The directions of rupture propagation were generally diverse. However, they seem to have some preferred directions when dividing the results into subregions (Fig. 4b). Recent observations of rupture directivity in small earthquakes also suggest that propagation directions have preferred directions affected by material properties (Kane et al. 2013) and by states of stress and fault strength (Folesky et al. 2016; Yoshida et al. 2019a).

To obtain information about the Earth’s structure from seismic waveforms, it is necessary to correctly separate source effects from waveform data. However, the effects of rupture directivity on seismic waveforms have been, at times, disregarded to simplify the problem. The results reported here, showing the predominance of asymmetrical rupture, suggest that ignoring rupture directivity might lead to large estimation errors not only for earthquake sources but also for the Earth’s structure. Given that the rupture propagation generally has a preferred direction, the effects of rupture directivity cannot be canceled out, even by averaging the results of many earthquakes. Careful selection of the analyzed frequency range is important to avoid contamination by the effects of rupture diversity. From another perspective, the prevailing rupture directivity might provide useful information on source parameters including the stress drop, fault size, and fault geometry of small earthquakes.


The present study systematically investigated rupture directivity for small-to-moderate-sized earthquakes (M 3.5–5.5) beneath inland Japan from 2004 to April 2019.

The result indicates that most of the analyzed earthquakes (1217 of 1463) are characterized by significantly asymmetrical rupture propagation. This suggests that the common symmetrical rupture assumption does not hold for inland Japanese earthquakes and implies that a conventional approach, assuming a symmetrical rupture, to evaluation of source, path, and site effects may not be appropriate. The prevailing rupture directivity might provide useful information on source parameters including the stress drop, fault size, fault geometry, and rupture velocity of small earthquakes. The average stress drop based on an asymmetrical rupture model is about 17 MPa, which is almost double the estimate when using the symmetrical rupture model.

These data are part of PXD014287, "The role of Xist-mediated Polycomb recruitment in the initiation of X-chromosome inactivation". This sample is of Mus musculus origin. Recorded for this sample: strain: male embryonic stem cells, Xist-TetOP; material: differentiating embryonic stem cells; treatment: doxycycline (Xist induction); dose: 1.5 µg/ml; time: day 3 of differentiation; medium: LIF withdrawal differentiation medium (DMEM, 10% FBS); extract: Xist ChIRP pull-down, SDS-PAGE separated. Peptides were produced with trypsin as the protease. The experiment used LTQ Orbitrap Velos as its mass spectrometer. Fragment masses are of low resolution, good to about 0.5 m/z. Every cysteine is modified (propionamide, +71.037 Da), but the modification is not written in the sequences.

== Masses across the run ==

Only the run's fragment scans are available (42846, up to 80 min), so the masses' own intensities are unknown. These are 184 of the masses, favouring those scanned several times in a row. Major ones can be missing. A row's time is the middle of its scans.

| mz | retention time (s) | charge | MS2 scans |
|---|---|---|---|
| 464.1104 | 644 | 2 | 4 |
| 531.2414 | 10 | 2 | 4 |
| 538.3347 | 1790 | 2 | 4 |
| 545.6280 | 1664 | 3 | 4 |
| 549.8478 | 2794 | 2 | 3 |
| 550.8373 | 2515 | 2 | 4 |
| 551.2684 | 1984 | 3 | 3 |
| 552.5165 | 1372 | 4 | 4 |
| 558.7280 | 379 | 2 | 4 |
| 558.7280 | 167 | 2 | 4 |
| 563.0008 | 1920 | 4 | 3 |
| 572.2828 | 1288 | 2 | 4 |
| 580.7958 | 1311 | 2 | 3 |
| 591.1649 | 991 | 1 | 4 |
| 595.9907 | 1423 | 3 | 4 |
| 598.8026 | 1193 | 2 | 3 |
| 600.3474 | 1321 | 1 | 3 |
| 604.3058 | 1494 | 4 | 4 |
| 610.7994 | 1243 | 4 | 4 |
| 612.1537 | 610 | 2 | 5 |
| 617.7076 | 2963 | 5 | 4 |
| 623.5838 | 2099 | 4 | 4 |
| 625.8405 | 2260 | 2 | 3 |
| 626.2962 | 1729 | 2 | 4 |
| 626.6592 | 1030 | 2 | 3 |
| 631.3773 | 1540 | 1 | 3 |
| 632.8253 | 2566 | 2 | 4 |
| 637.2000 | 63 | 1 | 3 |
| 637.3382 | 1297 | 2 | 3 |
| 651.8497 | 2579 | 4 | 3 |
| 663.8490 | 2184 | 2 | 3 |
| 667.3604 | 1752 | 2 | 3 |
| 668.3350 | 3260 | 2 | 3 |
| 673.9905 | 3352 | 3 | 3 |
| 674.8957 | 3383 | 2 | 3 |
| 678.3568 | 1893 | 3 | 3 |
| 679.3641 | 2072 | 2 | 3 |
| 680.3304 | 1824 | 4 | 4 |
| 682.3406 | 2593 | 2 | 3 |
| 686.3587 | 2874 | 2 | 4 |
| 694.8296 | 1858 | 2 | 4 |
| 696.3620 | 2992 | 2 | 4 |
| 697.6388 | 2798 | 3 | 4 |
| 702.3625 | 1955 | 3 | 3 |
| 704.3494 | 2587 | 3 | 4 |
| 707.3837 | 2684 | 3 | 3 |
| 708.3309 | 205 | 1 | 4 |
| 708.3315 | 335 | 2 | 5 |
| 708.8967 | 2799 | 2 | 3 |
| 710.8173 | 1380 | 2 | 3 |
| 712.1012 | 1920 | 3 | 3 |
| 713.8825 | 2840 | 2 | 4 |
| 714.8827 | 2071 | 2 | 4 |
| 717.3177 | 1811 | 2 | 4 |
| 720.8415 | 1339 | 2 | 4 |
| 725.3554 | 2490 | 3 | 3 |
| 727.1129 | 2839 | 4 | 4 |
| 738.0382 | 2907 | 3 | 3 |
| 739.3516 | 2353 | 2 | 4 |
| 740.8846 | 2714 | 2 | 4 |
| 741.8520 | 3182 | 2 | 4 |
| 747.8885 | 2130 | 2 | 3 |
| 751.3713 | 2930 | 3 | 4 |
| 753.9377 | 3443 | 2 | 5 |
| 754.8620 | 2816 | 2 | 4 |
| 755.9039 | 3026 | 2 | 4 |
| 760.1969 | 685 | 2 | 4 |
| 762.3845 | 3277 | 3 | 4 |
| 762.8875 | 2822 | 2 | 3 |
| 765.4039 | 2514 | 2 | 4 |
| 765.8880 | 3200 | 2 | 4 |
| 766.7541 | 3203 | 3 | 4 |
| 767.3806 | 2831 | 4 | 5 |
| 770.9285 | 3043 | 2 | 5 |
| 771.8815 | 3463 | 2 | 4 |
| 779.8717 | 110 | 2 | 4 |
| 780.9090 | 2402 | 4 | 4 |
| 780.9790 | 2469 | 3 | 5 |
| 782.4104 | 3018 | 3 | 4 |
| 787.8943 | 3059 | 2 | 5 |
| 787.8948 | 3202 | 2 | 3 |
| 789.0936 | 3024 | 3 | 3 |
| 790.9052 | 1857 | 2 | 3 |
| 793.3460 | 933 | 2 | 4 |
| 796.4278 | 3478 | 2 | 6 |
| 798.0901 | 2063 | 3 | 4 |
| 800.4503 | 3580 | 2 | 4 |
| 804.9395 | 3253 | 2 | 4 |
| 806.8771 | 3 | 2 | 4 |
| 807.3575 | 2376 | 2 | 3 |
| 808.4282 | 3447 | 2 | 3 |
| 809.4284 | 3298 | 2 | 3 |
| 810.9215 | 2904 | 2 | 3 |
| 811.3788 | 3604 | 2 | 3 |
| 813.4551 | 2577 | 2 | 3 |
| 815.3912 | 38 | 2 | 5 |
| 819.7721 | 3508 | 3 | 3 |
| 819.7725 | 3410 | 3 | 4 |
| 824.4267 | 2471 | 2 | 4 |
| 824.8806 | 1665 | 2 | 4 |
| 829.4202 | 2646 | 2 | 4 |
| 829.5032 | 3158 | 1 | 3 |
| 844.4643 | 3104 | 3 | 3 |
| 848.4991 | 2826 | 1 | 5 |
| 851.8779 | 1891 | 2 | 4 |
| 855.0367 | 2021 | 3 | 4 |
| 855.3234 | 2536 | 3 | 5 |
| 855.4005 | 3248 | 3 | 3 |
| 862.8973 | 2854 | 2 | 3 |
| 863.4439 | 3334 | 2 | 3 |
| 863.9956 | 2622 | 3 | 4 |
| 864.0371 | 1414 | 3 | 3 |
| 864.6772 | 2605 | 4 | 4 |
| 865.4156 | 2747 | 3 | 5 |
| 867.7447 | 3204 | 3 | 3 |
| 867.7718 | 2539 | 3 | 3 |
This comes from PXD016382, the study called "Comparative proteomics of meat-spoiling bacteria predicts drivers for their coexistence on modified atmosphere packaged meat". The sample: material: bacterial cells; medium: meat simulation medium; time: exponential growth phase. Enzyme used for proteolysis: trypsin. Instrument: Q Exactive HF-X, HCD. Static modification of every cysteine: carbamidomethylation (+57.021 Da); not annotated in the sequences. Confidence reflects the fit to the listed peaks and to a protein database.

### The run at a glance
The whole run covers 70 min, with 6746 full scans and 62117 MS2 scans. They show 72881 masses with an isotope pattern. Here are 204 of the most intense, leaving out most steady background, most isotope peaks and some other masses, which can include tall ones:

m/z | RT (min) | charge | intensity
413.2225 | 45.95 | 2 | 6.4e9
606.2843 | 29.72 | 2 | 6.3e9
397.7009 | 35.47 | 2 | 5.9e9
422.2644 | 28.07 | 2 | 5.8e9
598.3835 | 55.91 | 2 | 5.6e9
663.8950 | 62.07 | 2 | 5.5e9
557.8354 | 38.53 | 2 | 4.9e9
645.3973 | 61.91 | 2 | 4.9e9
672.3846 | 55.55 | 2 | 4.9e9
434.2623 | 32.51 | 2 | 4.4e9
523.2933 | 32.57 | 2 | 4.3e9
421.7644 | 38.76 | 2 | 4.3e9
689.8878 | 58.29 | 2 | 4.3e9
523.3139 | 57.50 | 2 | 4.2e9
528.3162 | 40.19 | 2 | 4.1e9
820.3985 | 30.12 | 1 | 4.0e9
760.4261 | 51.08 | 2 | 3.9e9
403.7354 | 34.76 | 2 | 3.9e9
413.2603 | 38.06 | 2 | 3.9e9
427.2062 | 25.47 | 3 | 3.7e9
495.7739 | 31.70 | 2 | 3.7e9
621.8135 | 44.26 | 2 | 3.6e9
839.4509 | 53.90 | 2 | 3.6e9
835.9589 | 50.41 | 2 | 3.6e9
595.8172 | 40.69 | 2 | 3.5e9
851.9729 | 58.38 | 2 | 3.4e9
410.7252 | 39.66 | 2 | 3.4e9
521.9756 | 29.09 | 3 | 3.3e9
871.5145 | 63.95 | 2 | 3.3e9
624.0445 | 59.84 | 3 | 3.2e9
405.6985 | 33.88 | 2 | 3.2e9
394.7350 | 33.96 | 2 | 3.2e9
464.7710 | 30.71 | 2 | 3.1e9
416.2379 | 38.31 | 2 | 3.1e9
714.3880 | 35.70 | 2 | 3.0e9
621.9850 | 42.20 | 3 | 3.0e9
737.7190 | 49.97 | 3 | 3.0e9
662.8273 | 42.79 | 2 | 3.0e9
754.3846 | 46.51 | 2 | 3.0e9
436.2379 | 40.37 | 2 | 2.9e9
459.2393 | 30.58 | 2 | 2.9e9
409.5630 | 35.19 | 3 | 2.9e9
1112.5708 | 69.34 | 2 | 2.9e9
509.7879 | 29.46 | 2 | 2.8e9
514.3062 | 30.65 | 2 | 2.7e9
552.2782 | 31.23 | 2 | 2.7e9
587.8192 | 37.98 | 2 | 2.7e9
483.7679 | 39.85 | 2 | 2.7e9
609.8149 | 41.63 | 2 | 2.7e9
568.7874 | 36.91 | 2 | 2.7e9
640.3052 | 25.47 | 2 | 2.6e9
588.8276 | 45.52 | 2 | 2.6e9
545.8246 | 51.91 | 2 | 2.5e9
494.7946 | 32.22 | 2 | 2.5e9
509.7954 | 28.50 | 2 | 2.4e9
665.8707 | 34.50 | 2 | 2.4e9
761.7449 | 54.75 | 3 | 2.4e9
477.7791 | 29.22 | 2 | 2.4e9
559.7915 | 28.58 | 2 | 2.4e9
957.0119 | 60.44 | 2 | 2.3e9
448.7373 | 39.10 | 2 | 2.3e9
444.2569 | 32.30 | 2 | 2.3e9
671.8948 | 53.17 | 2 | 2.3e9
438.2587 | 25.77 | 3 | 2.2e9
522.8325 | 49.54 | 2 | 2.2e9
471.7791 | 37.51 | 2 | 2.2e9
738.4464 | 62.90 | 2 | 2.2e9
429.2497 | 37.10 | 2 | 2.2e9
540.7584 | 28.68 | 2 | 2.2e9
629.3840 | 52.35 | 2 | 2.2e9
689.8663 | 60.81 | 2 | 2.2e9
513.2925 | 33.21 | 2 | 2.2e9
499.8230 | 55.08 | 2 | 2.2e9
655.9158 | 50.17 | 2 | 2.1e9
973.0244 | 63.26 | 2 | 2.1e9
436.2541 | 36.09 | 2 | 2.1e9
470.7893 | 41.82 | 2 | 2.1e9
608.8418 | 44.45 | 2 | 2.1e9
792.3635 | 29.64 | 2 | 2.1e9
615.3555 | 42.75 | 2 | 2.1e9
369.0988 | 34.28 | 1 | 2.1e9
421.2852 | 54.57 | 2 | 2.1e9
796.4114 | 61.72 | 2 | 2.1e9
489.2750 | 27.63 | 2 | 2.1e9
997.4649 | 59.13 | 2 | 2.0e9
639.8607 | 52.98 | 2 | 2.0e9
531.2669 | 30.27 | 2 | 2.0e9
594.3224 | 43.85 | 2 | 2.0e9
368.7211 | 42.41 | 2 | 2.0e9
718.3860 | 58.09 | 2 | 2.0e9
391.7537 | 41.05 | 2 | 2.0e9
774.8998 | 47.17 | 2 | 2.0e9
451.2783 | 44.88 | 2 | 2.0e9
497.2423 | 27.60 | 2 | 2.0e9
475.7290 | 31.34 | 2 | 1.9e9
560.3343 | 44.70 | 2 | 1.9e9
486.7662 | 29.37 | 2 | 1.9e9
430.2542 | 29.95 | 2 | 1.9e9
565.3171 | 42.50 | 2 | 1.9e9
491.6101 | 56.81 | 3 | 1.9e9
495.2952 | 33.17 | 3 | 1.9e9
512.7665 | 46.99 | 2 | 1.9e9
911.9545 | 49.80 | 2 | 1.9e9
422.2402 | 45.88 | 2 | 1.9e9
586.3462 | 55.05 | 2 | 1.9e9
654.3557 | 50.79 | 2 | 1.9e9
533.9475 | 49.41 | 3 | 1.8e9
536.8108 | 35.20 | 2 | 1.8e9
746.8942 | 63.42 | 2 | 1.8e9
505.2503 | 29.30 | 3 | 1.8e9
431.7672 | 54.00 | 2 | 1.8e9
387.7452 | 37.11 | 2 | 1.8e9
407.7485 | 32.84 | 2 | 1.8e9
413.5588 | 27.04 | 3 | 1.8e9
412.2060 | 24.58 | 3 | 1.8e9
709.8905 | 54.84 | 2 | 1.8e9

In this study, an asymmetrical rupture model based on a static solution of the crack problem was used. However, even this generalized model should not be applied to other types of rupture such as pulse-like ruptures (Heaton 1990) or multiple shocks. The present study also assumed the maximum rupture velocity to be constant \(\left( {\frac{{V_{\text{rmax}} }}{{V_{\text{S}} }} = 0.9} \right)\), and the fault shape to be circular. It is important to consider the diversity of ruptures, even for small earthquakes, to derive a reliable estimate of earthquake sources and the Earth’s structure, which provide important information about seismogenic zones.

Availability of data and materials

This study used hypocenters and P- and S-wave arrival time data reported in the unified catalog of the Japan Meteorological Agency. I used seismograms collected and stored by JMA, national Universities, NIED. The figures were created using GMT (Wessel and Smith 1998).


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I deeply thank the editor Kenji Satake and two anonymous reviewers for their constructive comments, which helped to improve the manuscript. I thank the following individuals for providing comments on the first draft of the manuscript: Tatsuhiko Saito, Taka’aki Taira, Ryota Takagi, and Yoshiaki Matsumoto. I am grateful to Takaki Iwata for his helpful comments about the log-likelihood ratio statistic.


This research was supported by JSPS KAKENHI Grant Number JP 17K1437 (JP26109002).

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Data analysis and manuscript preparation were carried out by KY. The author read and approved the final manuscript.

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Correspondence to Keisuke Yoshida.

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Supplementary information

Additional file 1: Fig. S1.

Spatial distribution of the stress drop estimated based on the circular symmetrical rupture model.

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Yoshida, K. Prevalence of asymmetrical rupture in small earthquakes and its effect on the estimation of stress drop: a systematic investigation in inland Japan. Geosci. Lett. 6, 16 (2019).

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  • Stress drop
  • Rupture directivity
  • Source process
  • Asymmetrical rupture
  • Source model
  • Crustal earthquakes
  • Stress magnitude
  • Fault strength